Streaming Platforms Want to Gig-ify the Writer's Room. Will it Work?
As the Writers Guild of America (WGA) strike caps off its second week, one trope keeps bubbling up from picket line videos and interviews with concerned TV writers: the concern that TV writing is transitioning from full-time work into the “gig economy.” There’s real fear that the multinational conglomerates and tech unicorns that currently own the major Hollywood studios plan to do away with the idea of screenwriting as its own career, turning it into more of a freelance position or even a side gig.
Despite pushback from the Alliance of Motion Picture and Television Producers (AMPTP) that this is not their goal, and that TV writing jobs have “almost nothing in common” with gig work, there are definitely some early indications that studios plan to employ fewer writers on shorter assignments moving forward, as a cost-cutting measure.
Prioritizing efficiency and metrics-driven growth over traditional industry practices
On the most immediate level, it’s clear that companies coming out of the world of technology and moving into entertainment – like Netflix, Amazon, and Apple – operate with a very different governing philosophy than the Hollywood studios of old. Even through the 1980s and ‘90s, the film and TV industry was relatively small, a tight-knit community with a lot of its own odd traditions and ways of doing things. 21st Century tech companies have little interest in working this way; the market demands constant exponential growth, achieved in part by pursuing maximum efficiency.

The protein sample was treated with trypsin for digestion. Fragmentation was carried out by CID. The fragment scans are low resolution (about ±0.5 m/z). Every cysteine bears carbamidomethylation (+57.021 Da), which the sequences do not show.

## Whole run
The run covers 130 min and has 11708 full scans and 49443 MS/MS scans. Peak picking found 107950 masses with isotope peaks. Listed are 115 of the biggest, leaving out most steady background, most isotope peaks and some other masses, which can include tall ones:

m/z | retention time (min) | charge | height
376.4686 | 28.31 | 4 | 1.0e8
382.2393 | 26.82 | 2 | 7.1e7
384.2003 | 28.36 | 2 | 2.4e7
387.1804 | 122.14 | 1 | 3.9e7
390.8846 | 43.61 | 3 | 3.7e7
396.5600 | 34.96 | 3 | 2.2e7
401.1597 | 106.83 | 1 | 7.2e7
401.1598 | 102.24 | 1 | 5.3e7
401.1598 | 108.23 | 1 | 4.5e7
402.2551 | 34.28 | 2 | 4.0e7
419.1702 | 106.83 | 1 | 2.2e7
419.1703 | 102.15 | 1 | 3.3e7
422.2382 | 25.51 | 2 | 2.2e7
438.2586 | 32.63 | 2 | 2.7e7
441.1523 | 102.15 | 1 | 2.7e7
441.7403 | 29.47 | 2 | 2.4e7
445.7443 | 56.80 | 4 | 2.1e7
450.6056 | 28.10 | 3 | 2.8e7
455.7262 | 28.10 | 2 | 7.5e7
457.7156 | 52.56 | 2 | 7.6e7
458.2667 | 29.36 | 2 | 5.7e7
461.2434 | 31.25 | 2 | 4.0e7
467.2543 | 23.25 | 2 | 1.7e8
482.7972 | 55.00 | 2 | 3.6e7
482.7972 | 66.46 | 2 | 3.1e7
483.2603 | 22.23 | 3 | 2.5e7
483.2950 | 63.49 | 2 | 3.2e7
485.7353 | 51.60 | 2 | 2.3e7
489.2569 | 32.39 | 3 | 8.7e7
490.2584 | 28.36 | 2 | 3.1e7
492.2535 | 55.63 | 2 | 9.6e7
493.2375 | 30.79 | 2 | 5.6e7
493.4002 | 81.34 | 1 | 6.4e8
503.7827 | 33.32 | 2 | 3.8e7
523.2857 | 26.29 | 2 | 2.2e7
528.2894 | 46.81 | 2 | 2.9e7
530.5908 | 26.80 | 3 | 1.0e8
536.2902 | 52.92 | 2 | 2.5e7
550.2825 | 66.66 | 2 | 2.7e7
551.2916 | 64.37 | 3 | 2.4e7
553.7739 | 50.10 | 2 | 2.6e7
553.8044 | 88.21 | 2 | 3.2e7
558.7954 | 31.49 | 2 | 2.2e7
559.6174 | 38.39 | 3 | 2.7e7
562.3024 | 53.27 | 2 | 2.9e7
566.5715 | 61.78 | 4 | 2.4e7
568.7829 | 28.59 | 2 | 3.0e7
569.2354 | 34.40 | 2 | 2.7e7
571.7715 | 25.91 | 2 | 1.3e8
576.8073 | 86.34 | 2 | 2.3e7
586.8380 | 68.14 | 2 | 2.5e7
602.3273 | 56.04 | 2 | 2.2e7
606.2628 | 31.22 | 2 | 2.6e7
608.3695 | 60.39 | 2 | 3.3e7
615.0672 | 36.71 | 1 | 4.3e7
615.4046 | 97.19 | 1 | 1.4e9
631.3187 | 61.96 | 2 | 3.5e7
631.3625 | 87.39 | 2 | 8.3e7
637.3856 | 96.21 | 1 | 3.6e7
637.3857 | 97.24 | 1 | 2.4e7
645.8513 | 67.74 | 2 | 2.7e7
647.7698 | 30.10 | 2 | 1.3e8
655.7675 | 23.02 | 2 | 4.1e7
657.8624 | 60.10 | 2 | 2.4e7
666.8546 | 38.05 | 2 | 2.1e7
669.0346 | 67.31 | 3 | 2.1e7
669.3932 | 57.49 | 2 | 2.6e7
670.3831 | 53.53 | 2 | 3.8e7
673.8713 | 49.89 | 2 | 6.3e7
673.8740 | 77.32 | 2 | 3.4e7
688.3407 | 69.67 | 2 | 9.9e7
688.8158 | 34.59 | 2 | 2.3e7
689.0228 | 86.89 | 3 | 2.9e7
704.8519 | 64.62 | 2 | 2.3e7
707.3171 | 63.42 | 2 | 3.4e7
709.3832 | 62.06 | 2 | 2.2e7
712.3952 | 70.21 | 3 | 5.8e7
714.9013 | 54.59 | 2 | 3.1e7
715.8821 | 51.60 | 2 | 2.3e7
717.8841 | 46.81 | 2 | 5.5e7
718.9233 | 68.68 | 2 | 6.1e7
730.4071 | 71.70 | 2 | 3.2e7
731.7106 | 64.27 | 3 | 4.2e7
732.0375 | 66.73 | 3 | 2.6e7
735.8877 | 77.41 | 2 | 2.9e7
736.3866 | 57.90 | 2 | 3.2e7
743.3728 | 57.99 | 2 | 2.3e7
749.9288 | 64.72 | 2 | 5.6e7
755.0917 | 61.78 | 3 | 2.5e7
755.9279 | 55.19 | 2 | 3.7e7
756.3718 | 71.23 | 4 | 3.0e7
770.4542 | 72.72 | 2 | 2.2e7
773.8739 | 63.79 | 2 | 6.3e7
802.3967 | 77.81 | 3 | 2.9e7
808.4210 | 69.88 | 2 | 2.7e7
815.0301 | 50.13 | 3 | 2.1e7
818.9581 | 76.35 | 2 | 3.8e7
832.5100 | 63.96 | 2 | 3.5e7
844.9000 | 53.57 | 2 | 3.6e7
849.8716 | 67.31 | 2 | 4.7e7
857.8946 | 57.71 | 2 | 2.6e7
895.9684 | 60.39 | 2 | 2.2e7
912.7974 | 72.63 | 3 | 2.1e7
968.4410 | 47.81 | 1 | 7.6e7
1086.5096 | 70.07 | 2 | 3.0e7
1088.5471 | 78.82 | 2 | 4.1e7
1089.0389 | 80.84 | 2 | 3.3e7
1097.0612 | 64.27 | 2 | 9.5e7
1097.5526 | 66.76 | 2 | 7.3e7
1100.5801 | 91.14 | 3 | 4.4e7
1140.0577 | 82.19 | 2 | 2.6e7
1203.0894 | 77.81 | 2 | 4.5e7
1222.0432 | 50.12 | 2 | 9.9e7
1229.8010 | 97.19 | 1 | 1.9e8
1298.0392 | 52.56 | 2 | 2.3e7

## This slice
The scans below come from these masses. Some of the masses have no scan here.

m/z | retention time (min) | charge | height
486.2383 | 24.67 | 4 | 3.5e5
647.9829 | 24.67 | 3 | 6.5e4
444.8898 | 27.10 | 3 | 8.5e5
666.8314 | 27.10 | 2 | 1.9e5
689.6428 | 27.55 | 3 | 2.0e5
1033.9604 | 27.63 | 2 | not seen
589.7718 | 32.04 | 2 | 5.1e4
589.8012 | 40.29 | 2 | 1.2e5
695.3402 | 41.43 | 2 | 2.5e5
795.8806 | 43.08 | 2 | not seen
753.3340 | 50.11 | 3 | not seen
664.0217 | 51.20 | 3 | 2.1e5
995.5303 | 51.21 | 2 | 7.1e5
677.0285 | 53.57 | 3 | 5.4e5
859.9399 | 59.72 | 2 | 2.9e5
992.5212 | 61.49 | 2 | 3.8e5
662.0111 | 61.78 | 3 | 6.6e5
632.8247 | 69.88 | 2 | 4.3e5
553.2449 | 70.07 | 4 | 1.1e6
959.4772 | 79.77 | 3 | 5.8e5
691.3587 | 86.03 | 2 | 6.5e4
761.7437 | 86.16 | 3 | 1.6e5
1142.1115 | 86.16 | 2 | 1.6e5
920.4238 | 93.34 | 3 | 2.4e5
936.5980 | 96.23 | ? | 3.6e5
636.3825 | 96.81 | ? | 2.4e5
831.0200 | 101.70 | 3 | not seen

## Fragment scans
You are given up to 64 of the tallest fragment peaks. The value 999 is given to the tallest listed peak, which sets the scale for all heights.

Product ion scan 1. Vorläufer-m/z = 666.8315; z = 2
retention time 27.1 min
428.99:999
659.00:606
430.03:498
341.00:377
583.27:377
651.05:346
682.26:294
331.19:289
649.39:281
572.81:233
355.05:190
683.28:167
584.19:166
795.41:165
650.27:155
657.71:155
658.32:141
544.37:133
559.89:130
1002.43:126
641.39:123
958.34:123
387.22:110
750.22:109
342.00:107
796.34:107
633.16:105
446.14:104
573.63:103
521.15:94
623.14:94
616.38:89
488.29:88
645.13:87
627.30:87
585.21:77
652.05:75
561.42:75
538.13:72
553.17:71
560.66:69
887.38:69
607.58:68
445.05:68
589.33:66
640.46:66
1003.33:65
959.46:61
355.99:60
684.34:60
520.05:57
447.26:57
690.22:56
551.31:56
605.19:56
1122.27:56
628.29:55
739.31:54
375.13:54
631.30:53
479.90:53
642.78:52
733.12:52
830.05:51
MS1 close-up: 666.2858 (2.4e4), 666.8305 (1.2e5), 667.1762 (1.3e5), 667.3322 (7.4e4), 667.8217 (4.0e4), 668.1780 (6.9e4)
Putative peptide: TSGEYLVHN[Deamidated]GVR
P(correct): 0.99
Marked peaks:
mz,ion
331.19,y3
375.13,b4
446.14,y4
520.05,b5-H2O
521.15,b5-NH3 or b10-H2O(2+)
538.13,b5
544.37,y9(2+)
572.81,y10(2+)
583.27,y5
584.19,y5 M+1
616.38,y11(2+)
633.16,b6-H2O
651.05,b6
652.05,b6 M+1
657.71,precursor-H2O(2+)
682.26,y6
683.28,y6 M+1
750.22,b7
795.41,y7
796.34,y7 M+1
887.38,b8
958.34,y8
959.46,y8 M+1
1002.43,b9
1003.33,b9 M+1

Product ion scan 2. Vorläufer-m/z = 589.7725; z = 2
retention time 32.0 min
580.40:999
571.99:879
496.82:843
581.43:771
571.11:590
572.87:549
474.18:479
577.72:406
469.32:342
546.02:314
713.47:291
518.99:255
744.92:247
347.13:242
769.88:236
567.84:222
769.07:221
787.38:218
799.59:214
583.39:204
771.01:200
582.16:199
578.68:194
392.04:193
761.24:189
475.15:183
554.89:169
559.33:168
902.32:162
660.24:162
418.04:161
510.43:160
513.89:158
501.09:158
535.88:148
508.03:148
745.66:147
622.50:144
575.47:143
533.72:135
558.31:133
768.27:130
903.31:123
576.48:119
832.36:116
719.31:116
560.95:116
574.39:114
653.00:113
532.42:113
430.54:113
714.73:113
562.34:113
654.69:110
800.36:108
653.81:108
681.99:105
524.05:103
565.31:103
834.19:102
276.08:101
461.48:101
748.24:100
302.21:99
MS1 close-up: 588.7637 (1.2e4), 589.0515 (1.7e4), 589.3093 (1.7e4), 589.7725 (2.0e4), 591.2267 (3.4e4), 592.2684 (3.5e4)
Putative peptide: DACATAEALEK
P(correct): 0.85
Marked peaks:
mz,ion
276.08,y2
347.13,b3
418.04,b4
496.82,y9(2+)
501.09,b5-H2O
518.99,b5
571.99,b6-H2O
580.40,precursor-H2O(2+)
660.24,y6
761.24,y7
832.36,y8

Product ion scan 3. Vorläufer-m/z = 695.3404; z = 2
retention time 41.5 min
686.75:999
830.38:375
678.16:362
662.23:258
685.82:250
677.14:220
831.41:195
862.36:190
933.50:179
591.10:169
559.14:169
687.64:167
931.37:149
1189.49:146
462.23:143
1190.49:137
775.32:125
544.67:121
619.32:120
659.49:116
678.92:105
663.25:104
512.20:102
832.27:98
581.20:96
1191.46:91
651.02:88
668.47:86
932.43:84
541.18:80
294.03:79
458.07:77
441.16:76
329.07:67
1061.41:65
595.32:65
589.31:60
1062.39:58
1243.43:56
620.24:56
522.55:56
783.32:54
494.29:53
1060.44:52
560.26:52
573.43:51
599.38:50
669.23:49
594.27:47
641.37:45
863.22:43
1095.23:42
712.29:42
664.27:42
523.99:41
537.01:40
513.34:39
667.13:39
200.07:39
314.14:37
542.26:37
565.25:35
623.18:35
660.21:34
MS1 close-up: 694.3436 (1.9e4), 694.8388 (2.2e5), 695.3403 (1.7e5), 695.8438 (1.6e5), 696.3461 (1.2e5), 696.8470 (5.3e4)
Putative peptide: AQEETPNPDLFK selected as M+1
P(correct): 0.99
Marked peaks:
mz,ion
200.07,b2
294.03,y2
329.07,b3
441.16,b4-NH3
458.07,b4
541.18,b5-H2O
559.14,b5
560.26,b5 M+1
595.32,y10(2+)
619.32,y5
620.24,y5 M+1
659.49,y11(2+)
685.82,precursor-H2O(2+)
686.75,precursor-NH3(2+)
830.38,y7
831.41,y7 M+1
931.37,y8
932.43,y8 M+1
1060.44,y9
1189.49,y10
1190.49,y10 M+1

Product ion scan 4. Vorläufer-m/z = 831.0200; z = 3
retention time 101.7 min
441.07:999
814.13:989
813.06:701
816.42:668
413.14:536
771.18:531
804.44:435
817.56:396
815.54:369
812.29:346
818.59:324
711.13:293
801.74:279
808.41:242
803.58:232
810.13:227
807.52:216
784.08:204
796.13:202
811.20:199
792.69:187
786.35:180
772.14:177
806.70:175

That efficiency means dropping costly full-time workers when you can functionally replace them with less expensive freelancers. While the Warner Bros. of the ‘80s and ‘90s was largely in the business of forming relationships with top-name creative talent, in the hopes of collaborating with them on future projects, Warner Bros. Discovery of 2023 is looking purely at metrics like subscriber counts and churn rates, trying to push them in the right direction by any means necessary.
Shorter seasons, fewer writers, and the rise of "mini-rooms" for creative collaboration
In fact, many of the WGA’s current demands specifically respond to real changes in the entertainment industry over the past 5-10 years, as viewership transitioned from network and cable TV to streaming platforms. While network and cable TV seasons often stretched out into 20 or more episodes, streaming seasons are shorter, typically coming in between 6 and 10 episodes.